On Friday morning, I heightened the contrast in the upper third of the image, laying on more Ultramarine Dark blended with Viridian and Alizarin Crimson. To make the "canopy of foliage" effect more pronounced, I eliminated most of the small bits of blue sky which were, in reality, were peeking through the leaves. 

#4 Dreadful details
In a rush of misplaced enthusiasm, I somehow felt it necessary to add a fence to the background, showing it receding from right to left hoping –– incorrectly –– that it would "add something" to the painting. Not for the first time am I grateful that one of the properties of oil paint is its capacity to allow for corrections and "do-overs (unlike transparent watercolor, which is still my medium-of-choice). Here (#4) the painting shows the offending fence, as well as some additional and pointlessly inaccurate, dabs of white on tree trunks and elsewhere (what was I thinking??). The finished panel is shown below after being corrected. 

A simple, and I hope more truthful, rendition of an urban oasis on very hot day in August.

"Leafy Glade, August"
oil on linen panel. 10" x 8"
Available at my Daily Paintworks Gallery, here.

Wednesday, August 3, 2022

Finishing touches...

I spent this morning working on a new panel (not yet ready for viewing) and this afternoon, I devoted time to putting a few finishing touches on "Study #4, Andover, Maine." This painting was posted yesterday in "Branching out..." It seemed to me that certain areas of the sky needed a bit more cloud cover, and some of the foliage and grassy areas benefitted from heightened contrast. And then there was the challenge of a signature. Most recently, I have been signing my watercolor paintings with an old-fashioned "dip pen" loaded with watered-down pigment. Because I don't have that option for signing an oil painting, my full signature poses a challenge on smaller panels like the ones I'm starting out on. I haven't yet developed the knack for doing extremely small detail work in oils. I'll get there, I hope.

Here's the finished, signed version of the painting I did in Andover, Maine. 

"Study #4, Andover, Maine"

Tuesday, August 2, 2022

Branching out...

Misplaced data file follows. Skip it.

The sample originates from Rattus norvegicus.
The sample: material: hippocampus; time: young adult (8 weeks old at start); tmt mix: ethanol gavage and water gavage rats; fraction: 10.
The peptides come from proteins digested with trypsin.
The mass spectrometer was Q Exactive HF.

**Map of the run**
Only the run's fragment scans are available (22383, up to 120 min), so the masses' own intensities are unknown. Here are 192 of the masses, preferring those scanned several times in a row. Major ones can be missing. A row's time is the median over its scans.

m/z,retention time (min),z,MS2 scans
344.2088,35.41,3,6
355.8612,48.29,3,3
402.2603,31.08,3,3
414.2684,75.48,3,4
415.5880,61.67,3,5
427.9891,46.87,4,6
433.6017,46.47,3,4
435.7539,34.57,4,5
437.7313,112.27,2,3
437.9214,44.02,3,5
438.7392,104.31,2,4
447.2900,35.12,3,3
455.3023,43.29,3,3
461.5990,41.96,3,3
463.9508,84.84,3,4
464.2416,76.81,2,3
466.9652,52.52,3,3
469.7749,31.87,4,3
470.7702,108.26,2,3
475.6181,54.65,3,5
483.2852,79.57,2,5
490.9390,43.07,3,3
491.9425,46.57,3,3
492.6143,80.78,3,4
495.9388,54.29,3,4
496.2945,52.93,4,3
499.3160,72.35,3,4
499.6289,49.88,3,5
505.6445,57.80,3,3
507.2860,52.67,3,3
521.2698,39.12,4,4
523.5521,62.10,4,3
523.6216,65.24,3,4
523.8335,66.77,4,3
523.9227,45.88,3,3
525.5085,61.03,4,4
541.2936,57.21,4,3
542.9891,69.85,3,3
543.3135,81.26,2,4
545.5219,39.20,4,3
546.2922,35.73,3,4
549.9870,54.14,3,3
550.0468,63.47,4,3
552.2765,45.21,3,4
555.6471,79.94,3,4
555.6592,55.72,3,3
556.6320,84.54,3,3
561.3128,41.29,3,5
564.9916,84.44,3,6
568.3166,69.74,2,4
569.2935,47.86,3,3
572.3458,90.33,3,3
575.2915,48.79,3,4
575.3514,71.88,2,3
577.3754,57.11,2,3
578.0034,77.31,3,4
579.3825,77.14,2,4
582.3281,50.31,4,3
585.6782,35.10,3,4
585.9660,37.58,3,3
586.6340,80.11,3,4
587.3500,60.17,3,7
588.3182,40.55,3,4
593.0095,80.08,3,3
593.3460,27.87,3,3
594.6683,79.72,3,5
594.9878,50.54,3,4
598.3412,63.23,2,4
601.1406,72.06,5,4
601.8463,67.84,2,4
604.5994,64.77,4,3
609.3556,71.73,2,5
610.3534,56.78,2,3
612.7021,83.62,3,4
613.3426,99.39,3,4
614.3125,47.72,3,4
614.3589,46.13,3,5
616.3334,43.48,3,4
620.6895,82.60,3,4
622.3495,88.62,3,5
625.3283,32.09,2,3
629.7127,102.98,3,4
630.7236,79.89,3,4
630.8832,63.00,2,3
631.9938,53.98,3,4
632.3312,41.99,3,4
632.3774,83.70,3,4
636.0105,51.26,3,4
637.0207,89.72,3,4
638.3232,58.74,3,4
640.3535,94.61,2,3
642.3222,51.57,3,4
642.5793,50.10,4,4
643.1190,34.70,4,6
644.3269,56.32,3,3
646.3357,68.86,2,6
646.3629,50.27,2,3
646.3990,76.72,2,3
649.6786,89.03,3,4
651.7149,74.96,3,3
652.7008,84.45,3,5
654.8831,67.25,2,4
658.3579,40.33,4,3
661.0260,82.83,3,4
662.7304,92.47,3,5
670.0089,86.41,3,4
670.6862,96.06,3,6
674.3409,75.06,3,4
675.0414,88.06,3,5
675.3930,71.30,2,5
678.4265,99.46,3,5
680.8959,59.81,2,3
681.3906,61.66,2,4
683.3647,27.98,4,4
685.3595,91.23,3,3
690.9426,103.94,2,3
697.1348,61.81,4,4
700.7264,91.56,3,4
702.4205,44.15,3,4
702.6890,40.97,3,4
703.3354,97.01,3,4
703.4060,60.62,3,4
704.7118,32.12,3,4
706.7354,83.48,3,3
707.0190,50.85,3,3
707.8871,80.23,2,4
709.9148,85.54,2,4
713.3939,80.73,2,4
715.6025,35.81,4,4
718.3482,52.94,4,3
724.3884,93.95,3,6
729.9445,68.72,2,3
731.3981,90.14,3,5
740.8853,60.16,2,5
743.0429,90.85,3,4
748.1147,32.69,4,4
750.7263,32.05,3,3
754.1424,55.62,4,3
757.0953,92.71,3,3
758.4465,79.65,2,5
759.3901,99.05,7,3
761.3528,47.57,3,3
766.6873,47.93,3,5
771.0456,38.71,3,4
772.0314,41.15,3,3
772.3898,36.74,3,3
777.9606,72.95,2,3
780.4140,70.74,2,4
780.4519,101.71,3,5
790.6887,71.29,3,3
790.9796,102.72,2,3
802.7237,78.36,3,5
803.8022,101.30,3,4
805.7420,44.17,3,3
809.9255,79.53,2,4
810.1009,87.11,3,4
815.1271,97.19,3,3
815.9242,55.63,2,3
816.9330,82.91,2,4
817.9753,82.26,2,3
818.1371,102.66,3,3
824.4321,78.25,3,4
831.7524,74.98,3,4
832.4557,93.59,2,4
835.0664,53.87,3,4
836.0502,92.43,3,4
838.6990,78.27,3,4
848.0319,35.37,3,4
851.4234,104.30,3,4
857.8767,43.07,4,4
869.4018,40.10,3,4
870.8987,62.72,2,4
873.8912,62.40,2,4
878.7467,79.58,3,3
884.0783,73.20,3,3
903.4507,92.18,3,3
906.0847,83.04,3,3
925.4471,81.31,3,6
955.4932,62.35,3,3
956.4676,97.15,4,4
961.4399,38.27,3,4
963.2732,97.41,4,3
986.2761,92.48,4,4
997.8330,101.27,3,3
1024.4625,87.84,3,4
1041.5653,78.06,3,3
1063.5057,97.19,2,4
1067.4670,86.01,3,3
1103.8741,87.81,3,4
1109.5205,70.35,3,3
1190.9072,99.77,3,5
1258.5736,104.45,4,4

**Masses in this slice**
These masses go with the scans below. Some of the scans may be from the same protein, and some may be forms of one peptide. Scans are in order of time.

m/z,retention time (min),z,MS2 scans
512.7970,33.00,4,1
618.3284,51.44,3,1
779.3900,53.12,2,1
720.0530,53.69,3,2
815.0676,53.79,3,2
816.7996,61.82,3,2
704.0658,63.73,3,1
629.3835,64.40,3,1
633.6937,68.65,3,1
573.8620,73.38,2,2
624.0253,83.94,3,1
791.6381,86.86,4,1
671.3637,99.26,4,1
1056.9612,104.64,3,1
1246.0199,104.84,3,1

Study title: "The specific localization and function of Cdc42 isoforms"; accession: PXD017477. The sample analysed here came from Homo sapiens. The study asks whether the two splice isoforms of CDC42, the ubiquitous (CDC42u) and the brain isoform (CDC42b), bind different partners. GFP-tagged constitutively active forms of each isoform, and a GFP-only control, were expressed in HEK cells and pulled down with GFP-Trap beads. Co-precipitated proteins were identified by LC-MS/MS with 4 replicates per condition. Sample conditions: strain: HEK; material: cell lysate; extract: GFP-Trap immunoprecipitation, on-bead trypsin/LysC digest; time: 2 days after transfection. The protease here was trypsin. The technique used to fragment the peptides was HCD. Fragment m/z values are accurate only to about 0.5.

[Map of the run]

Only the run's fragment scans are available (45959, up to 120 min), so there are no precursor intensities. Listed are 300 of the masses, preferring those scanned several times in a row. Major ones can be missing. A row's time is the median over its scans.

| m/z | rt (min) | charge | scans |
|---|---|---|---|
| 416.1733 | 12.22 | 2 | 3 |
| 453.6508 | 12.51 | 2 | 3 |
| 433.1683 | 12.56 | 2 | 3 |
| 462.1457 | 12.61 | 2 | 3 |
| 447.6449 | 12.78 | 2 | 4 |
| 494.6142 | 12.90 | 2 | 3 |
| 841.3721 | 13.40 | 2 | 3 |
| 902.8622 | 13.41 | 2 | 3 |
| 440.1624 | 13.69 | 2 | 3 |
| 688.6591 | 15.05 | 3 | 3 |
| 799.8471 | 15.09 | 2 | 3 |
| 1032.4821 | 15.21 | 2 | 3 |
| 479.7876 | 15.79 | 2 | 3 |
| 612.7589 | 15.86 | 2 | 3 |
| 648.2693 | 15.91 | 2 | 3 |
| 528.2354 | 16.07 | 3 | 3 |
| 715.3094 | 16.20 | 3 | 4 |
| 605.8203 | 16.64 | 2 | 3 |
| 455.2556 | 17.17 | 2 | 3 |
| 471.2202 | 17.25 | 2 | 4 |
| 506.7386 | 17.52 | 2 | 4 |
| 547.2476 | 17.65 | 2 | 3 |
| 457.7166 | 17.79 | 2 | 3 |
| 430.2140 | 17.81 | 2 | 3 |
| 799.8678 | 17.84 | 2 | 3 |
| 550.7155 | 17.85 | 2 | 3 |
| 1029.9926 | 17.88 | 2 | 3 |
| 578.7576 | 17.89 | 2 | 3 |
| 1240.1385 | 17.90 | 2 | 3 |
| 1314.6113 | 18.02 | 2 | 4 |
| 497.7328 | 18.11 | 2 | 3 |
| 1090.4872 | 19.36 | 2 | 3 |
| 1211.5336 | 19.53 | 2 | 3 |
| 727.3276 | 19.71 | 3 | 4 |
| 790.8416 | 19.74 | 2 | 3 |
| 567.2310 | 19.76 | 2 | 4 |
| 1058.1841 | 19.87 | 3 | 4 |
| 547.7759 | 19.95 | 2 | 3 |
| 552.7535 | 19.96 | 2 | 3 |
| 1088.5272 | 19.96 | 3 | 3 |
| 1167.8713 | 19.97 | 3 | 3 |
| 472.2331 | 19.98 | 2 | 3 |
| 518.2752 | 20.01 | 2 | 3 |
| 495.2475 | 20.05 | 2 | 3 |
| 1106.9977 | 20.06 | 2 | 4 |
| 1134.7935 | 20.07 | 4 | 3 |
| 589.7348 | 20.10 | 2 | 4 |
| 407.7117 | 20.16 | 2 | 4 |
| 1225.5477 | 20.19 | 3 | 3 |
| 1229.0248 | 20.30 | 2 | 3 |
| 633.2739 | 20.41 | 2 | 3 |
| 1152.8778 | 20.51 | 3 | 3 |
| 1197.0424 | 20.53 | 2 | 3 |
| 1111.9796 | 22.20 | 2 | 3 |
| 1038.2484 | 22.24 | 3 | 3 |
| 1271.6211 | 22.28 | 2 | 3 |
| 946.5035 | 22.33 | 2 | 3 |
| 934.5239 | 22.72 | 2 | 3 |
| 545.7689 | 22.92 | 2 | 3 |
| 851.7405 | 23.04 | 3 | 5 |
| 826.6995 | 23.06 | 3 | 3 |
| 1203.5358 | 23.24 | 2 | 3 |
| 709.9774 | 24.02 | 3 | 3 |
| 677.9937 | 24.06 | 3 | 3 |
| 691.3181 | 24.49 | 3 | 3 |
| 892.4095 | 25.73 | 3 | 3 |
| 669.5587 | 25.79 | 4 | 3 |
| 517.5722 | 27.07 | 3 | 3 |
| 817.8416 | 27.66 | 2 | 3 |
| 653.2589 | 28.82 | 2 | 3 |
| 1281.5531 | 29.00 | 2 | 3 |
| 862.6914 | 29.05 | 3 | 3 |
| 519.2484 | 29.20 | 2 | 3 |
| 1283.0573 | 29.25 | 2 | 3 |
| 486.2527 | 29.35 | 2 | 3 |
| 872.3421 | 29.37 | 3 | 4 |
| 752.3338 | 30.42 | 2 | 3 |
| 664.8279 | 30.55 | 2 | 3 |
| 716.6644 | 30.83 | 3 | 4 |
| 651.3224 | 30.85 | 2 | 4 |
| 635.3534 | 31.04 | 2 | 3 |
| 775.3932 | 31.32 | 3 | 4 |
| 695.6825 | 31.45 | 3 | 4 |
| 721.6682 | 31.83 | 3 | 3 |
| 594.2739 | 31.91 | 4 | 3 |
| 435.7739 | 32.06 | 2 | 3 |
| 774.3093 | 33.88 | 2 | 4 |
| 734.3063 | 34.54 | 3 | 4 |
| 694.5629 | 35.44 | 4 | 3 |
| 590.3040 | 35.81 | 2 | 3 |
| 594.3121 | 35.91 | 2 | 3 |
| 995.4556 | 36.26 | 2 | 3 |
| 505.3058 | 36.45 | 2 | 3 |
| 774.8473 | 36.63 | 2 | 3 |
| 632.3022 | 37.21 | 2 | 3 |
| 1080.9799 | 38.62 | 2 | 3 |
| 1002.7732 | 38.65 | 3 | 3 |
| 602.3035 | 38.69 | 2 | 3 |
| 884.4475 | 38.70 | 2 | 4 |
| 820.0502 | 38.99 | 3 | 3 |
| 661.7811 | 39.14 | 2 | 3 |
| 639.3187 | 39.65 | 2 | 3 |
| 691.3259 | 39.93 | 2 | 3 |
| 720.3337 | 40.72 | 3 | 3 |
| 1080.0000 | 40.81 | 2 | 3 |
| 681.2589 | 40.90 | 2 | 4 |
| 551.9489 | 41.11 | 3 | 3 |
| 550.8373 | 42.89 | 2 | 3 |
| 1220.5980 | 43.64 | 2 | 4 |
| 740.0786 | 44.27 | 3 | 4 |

After having spent many decades painting in transparent watercolor, this summer I was intrigued with the idea of working once again in oils. I had originally learned the rudiments of oil painting from my grandmother who, herself a painter, generously supplied me with materials, opportunity, and encouragement. Off and on I dabbled for several years, until other interests diverted my attention once I hit adolescence. Art school would have given me an even more solid grounding in this medium, and others, if I had remained for the entire three-year program, but I left after one year.

Fast-forward to June 2022, when I responded to a Facebook notice about a plein air workshop in Maine. As I added a collection of oil paints, bristle brushes, and gum spirits of turpentine to my studio supplies,  and purchased a French easel, I looked ahead with enthusiasm (and trepidation) to the challenge of jump-starting my lagging creative impulses. 

It was great to meet other artists in such a relaxed atmosphere, and to be in a gorgeous, secluded location, Andover, Maine (near Sunday River). The experience turned out to be a HUGE uphill climb for me in terms of being comfortable with oils, which have virtually nothing in common with watercolors (except for sharing the names of some pigments...). However, I hope I persevered... 
Below are a few of my early "starts" (not finished works) two on the easel were done on the first day of painting, and the other were done on the following day. 

Two beginner panels... 
Study #3, Andover, Maine. Oil on linen panel, 12” x 9”

Study #4, Andover, Maine. Oil on linen panel, 12” x 9”